If the two oscillators were to indicate the same trend, this would be a powerful signal for investors. For example, if the price of an asset price was moving towards the top end of its recent high/low range, it would indicate positive momentum. Assuming that the RSI oscillator also shows a relatively strong trend, then this would reduce the chances of a false signal.

The Moving Average Convergence Divergence (MACD) is a prominent momentum indicator, although it is very different from the stochastic oscillator indicator. You calculate the MACD by subtracting the 26-period exponential moving average from the 12-period exponential moving average. Many traders use the MACD technical indicator together with the stochastic oscillator, often looking for crossover points between the two.

Those considering technical indicators from a distance might ask why traders don’t simply use three, four, five or more technical indicators in tandem. The answer is simple; the time lag between different technical indicators can confuse the situation. By the time a number of different indicators have “line up” you might end up missing the vast majority of the trend. There is nothing wrong in using just one technical indicator but there are risks and false signals can and do occur. Two is company, three is a crowd?

There is a general misunderstanding among some traders that the stochastic indicator creates buy and sell signals. It doesn’t. The indicator monitors momentum, which will strengthen and weaken, often suggesting a changing trend. One of the more common ways to use the stochastic indicator is to be more vigilant if it is below 20 or above 80.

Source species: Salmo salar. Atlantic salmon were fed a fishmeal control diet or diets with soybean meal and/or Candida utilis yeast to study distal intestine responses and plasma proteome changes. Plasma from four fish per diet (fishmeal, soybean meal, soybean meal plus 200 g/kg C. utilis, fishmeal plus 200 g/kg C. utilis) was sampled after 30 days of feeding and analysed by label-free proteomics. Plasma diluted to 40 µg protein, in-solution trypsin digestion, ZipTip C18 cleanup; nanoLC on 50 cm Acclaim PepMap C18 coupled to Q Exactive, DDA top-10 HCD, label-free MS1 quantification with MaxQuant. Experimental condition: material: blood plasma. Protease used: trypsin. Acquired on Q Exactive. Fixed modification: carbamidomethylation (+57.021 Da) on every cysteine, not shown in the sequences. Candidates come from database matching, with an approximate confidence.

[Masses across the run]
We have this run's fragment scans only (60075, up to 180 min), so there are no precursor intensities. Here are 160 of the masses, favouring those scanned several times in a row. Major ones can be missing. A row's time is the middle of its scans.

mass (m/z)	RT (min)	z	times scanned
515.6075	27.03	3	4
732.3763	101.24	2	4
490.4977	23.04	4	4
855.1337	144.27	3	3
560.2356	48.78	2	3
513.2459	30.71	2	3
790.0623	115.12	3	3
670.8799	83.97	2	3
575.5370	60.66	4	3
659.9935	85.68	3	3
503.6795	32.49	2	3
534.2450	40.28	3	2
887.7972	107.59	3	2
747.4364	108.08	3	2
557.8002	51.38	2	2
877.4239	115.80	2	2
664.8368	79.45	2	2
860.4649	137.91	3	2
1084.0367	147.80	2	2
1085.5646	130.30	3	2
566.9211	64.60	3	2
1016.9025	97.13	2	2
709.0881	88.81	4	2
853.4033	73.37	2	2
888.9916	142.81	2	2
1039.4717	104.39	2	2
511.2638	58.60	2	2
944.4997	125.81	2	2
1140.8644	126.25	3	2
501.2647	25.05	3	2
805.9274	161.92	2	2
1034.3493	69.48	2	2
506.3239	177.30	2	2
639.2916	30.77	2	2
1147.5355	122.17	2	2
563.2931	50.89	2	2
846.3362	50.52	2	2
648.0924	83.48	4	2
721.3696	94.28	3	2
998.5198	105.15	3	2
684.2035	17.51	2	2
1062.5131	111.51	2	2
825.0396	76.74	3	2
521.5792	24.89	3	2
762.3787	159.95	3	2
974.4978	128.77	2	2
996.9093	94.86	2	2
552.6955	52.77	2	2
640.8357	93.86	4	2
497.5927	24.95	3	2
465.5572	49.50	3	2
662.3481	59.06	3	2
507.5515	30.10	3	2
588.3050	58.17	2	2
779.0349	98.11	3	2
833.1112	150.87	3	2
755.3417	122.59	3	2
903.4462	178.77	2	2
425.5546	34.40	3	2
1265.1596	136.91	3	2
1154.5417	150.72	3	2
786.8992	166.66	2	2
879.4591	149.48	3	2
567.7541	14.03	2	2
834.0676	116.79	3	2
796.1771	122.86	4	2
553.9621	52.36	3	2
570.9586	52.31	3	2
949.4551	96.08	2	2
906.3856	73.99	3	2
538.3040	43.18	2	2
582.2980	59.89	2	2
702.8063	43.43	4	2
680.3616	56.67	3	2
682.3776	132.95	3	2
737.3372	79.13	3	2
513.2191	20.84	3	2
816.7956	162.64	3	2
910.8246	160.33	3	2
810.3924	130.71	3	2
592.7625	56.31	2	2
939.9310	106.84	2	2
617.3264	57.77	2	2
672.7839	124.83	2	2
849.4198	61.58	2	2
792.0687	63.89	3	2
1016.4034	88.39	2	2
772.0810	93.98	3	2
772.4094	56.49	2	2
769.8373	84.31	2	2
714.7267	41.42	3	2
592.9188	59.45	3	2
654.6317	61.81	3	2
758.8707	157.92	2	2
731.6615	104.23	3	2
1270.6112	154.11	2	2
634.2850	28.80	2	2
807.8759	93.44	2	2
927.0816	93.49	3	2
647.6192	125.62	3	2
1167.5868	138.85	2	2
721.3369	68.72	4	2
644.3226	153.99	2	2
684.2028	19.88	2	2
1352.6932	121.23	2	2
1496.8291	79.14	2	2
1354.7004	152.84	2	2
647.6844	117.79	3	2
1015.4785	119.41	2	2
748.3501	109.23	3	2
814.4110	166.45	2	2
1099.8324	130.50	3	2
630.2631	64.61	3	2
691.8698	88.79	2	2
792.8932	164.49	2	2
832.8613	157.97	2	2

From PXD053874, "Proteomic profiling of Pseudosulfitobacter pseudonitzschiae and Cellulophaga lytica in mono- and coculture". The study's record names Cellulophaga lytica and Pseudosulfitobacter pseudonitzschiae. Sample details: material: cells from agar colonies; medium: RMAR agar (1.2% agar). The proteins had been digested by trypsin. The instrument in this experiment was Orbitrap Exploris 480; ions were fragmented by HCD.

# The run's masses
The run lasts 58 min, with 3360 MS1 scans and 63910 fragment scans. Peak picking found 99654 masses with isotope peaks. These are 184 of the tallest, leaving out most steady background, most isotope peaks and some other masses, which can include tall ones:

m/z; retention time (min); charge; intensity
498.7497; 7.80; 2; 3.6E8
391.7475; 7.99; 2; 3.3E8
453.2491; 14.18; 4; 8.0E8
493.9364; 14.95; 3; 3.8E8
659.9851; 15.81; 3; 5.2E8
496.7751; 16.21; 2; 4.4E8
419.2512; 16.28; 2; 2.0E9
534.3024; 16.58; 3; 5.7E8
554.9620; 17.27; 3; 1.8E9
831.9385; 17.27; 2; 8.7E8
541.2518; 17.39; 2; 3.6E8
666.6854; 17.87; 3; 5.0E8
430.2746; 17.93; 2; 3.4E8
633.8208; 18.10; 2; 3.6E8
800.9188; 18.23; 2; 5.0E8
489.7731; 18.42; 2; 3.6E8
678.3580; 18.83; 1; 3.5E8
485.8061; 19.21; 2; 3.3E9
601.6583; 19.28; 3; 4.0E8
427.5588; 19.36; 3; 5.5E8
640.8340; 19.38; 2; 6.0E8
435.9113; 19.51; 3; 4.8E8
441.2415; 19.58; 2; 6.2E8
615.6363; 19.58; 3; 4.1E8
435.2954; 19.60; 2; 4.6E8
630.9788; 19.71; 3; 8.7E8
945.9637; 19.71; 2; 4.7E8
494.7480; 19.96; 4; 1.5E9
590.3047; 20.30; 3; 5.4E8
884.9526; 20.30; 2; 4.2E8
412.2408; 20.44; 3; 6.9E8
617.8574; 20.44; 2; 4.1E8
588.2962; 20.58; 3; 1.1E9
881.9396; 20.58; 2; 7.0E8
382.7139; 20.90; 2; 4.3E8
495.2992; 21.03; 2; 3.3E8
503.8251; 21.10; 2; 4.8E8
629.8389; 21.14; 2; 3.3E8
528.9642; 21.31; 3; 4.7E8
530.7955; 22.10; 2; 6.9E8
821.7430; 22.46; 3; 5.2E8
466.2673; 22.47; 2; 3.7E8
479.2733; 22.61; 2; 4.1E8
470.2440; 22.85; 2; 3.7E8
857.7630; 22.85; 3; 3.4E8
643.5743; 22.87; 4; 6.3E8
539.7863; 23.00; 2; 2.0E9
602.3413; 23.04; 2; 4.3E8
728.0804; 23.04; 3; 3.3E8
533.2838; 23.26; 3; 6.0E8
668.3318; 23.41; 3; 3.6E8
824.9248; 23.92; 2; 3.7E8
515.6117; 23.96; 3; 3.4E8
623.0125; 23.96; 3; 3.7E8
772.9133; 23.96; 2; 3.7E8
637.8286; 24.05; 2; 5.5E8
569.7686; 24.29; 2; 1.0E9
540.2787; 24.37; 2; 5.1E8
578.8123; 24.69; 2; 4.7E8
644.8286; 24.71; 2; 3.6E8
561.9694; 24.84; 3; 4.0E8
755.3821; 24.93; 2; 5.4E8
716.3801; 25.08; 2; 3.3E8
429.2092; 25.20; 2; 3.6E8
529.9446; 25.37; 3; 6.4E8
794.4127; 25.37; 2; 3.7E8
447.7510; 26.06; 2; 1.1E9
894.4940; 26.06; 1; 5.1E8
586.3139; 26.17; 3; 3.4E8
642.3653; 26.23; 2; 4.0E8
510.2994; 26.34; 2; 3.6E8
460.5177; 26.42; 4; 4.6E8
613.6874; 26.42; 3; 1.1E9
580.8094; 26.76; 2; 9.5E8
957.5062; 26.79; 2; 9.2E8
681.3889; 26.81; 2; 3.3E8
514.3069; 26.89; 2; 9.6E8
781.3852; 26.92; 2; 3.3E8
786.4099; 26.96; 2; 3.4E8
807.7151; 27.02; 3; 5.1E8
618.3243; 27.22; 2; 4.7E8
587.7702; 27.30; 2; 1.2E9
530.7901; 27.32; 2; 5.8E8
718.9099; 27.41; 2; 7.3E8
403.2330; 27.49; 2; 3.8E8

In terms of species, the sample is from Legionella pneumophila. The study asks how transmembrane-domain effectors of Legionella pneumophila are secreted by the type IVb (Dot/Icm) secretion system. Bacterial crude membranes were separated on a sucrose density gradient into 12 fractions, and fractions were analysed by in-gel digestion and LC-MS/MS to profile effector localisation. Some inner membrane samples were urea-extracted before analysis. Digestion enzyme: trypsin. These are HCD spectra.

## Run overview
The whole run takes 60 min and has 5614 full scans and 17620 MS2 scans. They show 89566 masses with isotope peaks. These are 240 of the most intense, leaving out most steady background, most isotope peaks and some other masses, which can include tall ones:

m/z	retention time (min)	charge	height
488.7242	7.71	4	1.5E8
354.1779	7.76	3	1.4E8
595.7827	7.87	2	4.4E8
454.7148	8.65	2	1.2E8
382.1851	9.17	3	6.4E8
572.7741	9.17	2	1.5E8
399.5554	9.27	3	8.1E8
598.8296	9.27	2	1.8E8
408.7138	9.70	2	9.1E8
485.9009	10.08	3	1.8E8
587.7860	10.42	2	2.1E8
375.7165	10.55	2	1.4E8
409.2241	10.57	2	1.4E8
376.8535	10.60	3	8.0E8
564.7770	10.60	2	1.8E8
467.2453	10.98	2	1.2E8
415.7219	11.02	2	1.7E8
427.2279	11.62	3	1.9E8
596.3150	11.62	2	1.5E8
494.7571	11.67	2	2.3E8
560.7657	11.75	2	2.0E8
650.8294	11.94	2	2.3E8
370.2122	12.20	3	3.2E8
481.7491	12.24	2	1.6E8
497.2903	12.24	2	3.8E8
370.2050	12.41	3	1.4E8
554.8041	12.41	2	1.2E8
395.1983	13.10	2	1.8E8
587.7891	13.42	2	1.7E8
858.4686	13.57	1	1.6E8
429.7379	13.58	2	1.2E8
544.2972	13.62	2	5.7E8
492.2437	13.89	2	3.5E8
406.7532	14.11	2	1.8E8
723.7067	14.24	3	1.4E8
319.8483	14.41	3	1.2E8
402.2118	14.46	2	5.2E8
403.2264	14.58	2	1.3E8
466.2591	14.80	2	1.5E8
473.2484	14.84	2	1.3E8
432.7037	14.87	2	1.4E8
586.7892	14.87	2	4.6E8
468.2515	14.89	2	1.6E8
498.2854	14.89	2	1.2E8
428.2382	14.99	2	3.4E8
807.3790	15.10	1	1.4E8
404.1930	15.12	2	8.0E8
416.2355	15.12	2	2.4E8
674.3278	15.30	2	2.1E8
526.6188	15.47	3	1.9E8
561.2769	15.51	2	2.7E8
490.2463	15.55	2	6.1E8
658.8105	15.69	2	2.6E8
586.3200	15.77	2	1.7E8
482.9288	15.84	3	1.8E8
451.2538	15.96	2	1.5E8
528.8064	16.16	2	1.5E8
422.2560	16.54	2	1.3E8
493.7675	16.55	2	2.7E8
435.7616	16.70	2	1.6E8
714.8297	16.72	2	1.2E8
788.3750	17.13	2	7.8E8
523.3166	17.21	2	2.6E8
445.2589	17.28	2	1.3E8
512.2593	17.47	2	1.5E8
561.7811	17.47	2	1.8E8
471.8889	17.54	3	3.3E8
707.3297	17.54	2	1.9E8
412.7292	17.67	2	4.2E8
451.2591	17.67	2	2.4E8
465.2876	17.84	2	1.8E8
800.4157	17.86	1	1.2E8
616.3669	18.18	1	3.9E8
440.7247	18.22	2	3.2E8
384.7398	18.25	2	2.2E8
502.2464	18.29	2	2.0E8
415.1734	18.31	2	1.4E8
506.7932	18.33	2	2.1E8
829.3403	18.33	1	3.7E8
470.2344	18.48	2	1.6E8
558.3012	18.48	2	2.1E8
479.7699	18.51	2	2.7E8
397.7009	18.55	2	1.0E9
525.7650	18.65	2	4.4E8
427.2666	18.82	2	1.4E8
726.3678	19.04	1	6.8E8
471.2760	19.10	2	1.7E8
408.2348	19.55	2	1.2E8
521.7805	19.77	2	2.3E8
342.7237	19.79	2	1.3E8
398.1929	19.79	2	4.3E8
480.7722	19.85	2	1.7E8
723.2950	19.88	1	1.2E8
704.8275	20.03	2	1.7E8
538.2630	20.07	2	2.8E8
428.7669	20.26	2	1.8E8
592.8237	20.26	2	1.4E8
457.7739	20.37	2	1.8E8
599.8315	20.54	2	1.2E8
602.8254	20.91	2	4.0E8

For example, if the indicator was trading above 80 for some time then dipped below 80, this could indicate a significant change in momentum. When using the fast or slow %K, and the %D moving average, a cross between the two gives an added degree of confidence that the momentum/trend is changing. It can also eliminate those pesky false signals!

It is not necessarily a case of whether the RSI of the stochastic indicator is “better,” but rather which one is more appropriate for your investment strategy. The stochastic oscillator assumes that an asset price will track the recent high/low depending upon the direction of the trend. The RSI takes into account recent gains and recent losses to calculate a relative strength figure. In reality, the two can complement each other and are often used in tandem by traders.

The history of the stochastic oscillator can be traced back to the 1950s, which saw C. Ralph Dystant credited with creating the basic formula. However, George C. Lane was certainly more active in promoting the indicator, introducing the concept of moving averages to complement the baseline calculations. It is no coincidence that the two worked together at C. Ralph Dystant’s stock-market education business. Whether or not you believe that technical indicators create “self-fulfilling prophecies” or not, there is no doubt that the stochastic oscillator indicator is as relevant (if not more) today as it was back in the 1950s.